The holy sages have classified the Sannipatika fever into five different kinds according to the nature of the morbific principles which serve as its exciting factors, its periodicity or time of attack, and the strength or weakness of the patient (the line may be likewise interpreted to mean according to the virulence or mildness of an attack). These five types of fever are respectively named as Santata (remittent), Satata (intermittent), Anyedyushka (appearing on every alternate day), Tritiyaka (tertian) and Chaturthaka (quotodian). The morbific principles such as the deranged Vayu, Pittam and Kapham, enraged and aggravated by their own enraging and aggravating factors, lie stuffing the ducts which carry the feces, urine, and sweat, etc., and invade as well the fundamental organic principles of the body and give rise to heat and pyrexia. The disease (fever) affects the lymphchyle (blood or the vascular system) and grows in strength and intensity without knowing any remission or abatement. It is simply unbearable in its virulence. The disease runs its course in seven, ten or twelve days according to the predominance of the deranged Vayu, Pittam or Kapham, on which days the morbific diatheses are either fully resolved and eliminated (Malapak) thus bringing on an unfavourable crisis; or the fundamental principles of the body are dried up through the agency of fever-heat and predict a fatal termination. This is the opinion of the holy Agnivesha. But according to Harita, the critical days in a case of Sannipata-fever are the seventh, the ninth, the eleventh, and the fourtenth. The patient either dies on any of these days, or passes into a state of convalescence. The course of the disease is shorter or longer according as the affected fundamental principles of the body are purified and brought back to their normal state, sooner or later. Even a small quantity of morbific diatheses present in the organism of a weak or emaciated person of unwholesome living, is augmented by, and gains in intensity from, the cumulative strength of the other morbid matter continuing therein, and thus leads to a gradual wasting of the body. Thus by causing the general wasting of the body, it brings on a type of fever which baffles all medical skill. The fever thus aggravated leads to a general break down of the constitution. On the other hand, the disease, if checked by any kind of medicine, soon suffers an abatement, the small residue of fever still remaining being absorbed in the lymph chyle. With the absorption of fever in the lymph chyle, cachexia, sallowness of complexion and lethargy also vanish. In the meantime, owing to the dilation of the vessels that carry the lymph chyle, the morbific diathesis is set free, and eliminated through the natural outlets of the body without being able to spread through the Whole organism. The type of fever, which continues without remission for a certain number of days, is called Santata (remittent). The type in which there are periods of distinct intermission or abatement is called Satata (intermittent). The type known as Vishama has no definite periodicity, nor any fixed term of continuance, and its attacks are usually nocturnal. Any morbific diathesis taking lodgment in the blood, produces Santata-type of fever. In the type known as Anyedyushka, the paroxysm comes once within twenty-four hours at the juncture of the day and night. In the Tritiyaka-type (Tertian), the vessels containing fat and carrying the essential principle of flesh are contaminated. In this fever tne patient suffers from an excruciating headache through the action of the deranged Vayu and Pittam, from an aching pain in the sacrum (extending to the coccyx) through the action of the deranged Kapham and Pittam, and from a pain along the spinal column through the action of the deranged Vayu and Kapham. The type called Chaturthaka, fever results from the contamination of either the fat, marrow, or any other secretion of the body by any of the morbific diatheses. Moreover the quotodian-fever which is confined to the marrow, makes itself manifest twice a day. In the first-named type, the paroxysm is ushered in with a numbed pain in the knee-joints and calves of the legs, while an excruciating headache markes the advent of the last-named one. The type known as the Chaturthaka-Viparyaya, has its seat in the bone and the marrow. The paroxysm comes on the first day and continues for three days in succession, completely going down on the fourth. Owing to the virulence of the morbific diatheses through injudicious diet and conduct of the patient, the deranged morbific principles are not eliminated in well-digested condition, hence arises the necessity of foregoing rice-meal and observing a light diet for seven days in this type of fever. The mind and physical acts of the patient are equally affected; and in consequence of its invading the deeper principles of the organism and the concerted action of the deranged Vayu, Pittam and Kapham therein and their equality in virulence and intensity, a case of the Chaturthaka-type of fever soon runs into an incurable one. The morbifiic diatheses go on accumulating in the remote and minute bloodvessels of the body, in consequence whereof the body does not suffer any attenuation, though the patient complains of a little heat and an uncertain kind of malaise. The disease, not checked with proper medicines at this stage of its incubation, manifests itself in nightly paroxysms of pyrexia, and other serious symptoms. The fever slowly infiltrates into the succcessive fundamental principles of the organism in proportion to the diminution of the bodily strength of the patient; and a short while after, the angry morbific diathesis incarcerated in the organism begins to work mischief and brings on its own peculiar cachexia. As a seed sown in a congenial and well-watered soil does not wait long to sprout, so the morbific diatheses, the seeds of diseases, incarcerated in a disordered human organism and nourished by their own exciting or aggravating factors, do not take a long time to take shape and manifest themselves in the form of a particular disease. As an extraneous imbibed poison carried down into the stomach, gains in strength from its own aggravating factors, and produces its harmful effects in due course of time, so the different types of Satata-, and Santata-, fever are originated in the human body.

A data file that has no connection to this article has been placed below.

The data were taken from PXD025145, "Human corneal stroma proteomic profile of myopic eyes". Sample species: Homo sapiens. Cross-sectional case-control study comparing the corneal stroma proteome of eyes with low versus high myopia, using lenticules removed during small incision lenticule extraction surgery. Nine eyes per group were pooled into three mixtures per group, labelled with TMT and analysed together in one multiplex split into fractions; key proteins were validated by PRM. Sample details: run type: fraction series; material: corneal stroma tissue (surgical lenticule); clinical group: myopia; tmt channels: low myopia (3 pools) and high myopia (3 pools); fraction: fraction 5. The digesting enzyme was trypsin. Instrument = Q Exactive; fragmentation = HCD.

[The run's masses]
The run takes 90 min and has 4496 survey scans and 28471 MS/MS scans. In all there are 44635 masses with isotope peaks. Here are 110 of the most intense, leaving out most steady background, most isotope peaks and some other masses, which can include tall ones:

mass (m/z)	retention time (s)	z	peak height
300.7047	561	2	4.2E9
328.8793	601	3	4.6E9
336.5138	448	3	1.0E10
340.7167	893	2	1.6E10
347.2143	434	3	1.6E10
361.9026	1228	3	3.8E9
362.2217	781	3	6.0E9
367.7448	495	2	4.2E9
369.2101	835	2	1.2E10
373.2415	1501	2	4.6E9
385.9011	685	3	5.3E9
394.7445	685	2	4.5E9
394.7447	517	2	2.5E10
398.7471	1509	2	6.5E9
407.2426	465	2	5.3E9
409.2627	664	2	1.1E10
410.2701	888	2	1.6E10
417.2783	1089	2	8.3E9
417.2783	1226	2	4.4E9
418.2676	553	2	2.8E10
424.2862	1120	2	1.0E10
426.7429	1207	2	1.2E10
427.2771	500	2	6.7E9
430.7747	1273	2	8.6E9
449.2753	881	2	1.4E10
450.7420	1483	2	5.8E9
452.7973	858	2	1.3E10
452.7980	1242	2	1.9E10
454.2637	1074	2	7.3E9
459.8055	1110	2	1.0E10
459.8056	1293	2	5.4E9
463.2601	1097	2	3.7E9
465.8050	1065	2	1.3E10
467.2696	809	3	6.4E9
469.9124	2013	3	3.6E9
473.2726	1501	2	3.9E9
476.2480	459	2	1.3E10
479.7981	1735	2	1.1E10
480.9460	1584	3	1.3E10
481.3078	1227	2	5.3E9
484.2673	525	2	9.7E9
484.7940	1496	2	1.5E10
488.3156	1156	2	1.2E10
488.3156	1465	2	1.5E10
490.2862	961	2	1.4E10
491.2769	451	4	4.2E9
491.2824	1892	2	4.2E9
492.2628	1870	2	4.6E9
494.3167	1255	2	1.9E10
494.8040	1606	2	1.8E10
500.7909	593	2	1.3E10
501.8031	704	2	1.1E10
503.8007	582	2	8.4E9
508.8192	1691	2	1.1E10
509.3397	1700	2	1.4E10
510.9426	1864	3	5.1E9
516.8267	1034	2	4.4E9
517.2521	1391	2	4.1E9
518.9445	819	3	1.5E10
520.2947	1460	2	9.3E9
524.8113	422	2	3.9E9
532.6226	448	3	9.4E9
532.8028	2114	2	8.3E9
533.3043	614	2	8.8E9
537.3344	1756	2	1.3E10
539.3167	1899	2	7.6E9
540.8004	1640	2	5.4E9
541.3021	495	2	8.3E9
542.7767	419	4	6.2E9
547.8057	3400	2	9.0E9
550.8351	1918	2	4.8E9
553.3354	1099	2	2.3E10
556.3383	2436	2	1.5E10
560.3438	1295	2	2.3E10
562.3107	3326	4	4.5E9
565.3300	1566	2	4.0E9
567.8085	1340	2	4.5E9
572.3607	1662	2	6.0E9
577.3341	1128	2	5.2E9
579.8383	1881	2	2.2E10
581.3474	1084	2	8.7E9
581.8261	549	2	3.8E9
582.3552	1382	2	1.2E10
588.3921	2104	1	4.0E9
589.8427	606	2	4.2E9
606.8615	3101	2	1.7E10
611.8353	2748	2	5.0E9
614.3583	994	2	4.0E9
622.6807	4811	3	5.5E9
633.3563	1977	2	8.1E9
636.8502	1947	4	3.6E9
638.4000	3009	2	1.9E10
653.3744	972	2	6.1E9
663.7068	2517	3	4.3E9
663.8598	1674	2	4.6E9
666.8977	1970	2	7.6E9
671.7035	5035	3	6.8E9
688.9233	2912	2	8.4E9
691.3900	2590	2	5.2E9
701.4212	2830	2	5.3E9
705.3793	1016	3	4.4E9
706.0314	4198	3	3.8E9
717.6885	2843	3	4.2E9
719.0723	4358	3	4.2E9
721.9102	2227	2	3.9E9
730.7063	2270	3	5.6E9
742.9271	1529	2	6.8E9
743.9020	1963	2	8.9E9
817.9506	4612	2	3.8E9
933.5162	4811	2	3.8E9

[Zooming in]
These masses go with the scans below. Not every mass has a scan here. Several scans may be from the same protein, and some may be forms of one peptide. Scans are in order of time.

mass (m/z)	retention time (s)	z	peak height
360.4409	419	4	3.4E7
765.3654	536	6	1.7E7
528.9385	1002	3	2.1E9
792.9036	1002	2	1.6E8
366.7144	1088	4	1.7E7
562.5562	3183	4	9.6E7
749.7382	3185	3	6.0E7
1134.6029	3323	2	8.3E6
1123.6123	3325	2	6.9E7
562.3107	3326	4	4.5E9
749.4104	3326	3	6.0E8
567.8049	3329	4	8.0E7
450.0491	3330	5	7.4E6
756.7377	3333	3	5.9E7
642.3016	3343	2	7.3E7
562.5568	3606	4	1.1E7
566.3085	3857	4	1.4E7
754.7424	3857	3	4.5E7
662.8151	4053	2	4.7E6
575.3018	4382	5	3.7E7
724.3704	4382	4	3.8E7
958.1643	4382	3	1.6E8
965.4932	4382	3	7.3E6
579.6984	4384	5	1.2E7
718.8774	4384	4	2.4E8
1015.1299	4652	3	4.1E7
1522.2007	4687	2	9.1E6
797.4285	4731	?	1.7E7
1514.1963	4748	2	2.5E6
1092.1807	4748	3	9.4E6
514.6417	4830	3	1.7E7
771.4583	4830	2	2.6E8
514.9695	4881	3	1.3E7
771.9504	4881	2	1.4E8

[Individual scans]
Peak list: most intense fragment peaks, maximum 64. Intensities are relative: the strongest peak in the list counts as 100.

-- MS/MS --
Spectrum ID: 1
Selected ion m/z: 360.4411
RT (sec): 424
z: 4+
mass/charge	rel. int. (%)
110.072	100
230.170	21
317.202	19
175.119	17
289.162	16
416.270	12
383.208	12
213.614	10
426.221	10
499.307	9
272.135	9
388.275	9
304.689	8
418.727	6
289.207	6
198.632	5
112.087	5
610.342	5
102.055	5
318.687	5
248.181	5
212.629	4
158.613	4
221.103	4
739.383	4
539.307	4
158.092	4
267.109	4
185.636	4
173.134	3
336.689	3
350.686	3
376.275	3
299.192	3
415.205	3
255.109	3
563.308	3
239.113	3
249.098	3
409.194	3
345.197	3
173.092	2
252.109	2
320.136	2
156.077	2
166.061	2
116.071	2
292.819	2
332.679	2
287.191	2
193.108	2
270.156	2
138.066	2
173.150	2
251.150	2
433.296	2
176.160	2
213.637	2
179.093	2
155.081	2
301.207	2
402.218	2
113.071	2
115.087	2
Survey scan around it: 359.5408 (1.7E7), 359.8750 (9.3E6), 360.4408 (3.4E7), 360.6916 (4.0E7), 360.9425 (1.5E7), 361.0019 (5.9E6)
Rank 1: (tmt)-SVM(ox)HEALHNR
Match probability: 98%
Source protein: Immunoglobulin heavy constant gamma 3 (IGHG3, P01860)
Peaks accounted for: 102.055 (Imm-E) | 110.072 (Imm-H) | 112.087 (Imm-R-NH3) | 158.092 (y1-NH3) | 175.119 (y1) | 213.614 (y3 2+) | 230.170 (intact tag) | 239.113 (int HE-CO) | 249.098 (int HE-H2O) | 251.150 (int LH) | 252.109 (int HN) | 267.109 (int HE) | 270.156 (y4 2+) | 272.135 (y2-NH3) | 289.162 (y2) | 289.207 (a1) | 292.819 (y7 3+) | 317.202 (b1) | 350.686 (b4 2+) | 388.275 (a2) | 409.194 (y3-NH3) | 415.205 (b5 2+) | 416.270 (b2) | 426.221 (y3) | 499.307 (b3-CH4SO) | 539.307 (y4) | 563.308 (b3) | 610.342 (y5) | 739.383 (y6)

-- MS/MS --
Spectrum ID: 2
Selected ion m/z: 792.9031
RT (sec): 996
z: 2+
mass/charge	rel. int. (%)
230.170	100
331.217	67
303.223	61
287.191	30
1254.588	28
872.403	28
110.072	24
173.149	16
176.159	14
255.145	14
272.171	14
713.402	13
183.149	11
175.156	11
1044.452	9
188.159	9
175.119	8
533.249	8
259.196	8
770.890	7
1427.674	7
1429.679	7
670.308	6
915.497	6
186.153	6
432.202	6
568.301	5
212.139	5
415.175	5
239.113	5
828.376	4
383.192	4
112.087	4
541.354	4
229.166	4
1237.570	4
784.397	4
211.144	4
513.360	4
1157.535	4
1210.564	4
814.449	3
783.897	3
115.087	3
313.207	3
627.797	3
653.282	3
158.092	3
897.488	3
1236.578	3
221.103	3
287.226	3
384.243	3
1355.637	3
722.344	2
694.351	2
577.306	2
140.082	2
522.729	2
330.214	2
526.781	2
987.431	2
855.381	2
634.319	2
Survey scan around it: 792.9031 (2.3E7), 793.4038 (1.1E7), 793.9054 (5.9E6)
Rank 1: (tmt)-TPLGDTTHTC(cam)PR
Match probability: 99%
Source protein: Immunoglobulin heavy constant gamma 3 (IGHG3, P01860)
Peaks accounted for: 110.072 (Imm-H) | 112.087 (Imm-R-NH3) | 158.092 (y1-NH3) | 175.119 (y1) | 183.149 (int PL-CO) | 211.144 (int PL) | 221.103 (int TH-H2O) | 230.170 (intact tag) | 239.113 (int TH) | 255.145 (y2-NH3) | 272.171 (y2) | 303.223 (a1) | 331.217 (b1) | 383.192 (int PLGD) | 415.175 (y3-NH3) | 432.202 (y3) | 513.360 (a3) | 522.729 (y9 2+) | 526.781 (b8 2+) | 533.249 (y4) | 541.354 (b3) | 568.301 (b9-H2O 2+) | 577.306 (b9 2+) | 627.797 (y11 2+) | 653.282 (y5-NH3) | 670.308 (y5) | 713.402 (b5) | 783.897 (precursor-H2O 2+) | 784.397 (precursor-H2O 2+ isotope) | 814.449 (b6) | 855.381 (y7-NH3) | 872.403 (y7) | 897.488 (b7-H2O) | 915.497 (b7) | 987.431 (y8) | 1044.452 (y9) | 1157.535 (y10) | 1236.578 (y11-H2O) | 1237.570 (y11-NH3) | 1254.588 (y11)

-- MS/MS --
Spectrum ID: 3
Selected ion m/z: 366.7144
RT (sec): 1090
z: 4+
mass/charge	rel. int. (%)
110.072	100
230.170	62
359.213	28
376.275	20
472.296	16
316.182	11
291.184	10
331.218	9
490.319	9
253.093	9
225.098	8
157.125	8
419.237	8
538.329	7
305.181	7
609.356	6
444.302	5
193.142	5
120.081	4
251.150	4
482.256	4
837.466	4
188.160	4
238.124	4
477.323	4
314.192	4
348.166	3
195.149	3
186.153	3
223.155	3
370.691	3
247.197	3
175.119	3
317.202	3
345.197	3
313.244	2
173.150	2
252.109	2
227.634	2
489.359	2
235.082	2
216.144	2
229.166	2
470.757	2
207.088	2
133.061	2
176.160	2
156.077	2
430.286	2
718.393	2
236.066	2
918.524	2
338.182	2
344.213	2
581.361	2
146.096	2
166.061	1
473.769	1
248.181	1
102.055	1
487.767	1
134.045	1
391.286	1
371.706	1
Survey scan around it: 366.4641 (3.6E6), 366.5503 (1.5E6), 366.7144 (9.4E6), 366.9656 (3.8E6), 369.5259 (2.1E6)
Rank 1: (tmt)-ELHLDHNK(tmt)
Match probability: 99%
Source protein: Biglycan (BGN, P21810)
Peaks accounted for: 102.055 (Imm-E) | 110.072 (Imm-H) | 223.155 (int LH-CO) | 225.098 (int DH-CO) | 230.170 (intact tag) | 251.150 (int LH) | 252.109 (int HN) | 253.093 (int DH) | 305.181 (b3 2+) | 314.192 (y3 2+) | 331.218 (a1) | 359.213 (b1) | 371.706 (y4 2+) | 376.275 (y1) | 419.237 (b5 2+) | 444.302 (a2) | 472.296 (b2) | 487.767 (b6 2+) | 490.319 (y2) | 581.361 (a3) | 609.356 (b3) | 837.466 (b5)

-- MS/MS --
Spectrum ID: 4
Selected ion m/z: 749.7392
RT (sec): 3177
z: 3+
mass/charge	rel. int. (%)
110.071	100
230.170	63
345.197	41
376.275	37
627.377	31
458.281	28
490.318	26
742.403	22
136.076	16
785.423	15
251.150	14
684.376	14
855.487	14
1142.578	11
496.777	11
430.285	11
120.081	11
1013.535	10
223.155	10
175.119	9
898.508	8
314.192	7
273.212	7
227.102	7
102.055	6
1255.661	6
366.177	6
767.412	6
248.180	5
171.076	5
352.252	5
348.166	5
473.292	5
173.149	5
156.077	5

The symptoms, which mark the type of fever restricted to the organic principle of lymph chyle, are water brash, nausea, a feeling of heaviness in the limbs, dejection, aching pain in the limbs and yawning, together with vomiting, difficult breathing and a marked non-relish for food. The following symptoms are developed in the type in which the fever invades the circulatory system (blood), viz., spitting of red (arterial) blood, thirst, and appearance of crops of dry, hot eruptions on the skin, together with a redness of the skin, vertigo, delirium, a sense of intoxication and a burning sensation of the body. Thirst, lassitude, emission of semen, an internal burning sensation in body, vertigo, jerky movements of the limbs, and fetour of the skin are the symptoms which characterise the type in which the fever invades the flesh. Perspiration with an unquenchable thirst, vomiting, fetid smell of the skin and impatience are the symptoms which mark the type in which the fever affects the fat. The type in which the fever invades the organic principle of marrow, manifests such symptoms as evacuation or elimination of the morbific matter from the system, sleeplessness, dyspnœa, convulsive movements of the limbs, together with difficult respiration and a sensation of heat in the inside, and cold on the surface of, the body. Vanishings of sight, severance or disunion of the Marmas (vulnerable bone-joints or venal, neural or arterial anestomoses), numbness of the male organ of generation, and non-emission of semen are the symptoms which are exhibited in the type in which the fever attacks the principle of semen. Each of these five types of fever are respectively more difficult to cure than the one immediately preceding it in the order of enumeration, A case of seminal fever usually ends in death. The types in which the fever affects the marrow or the semen are absolutely incurable.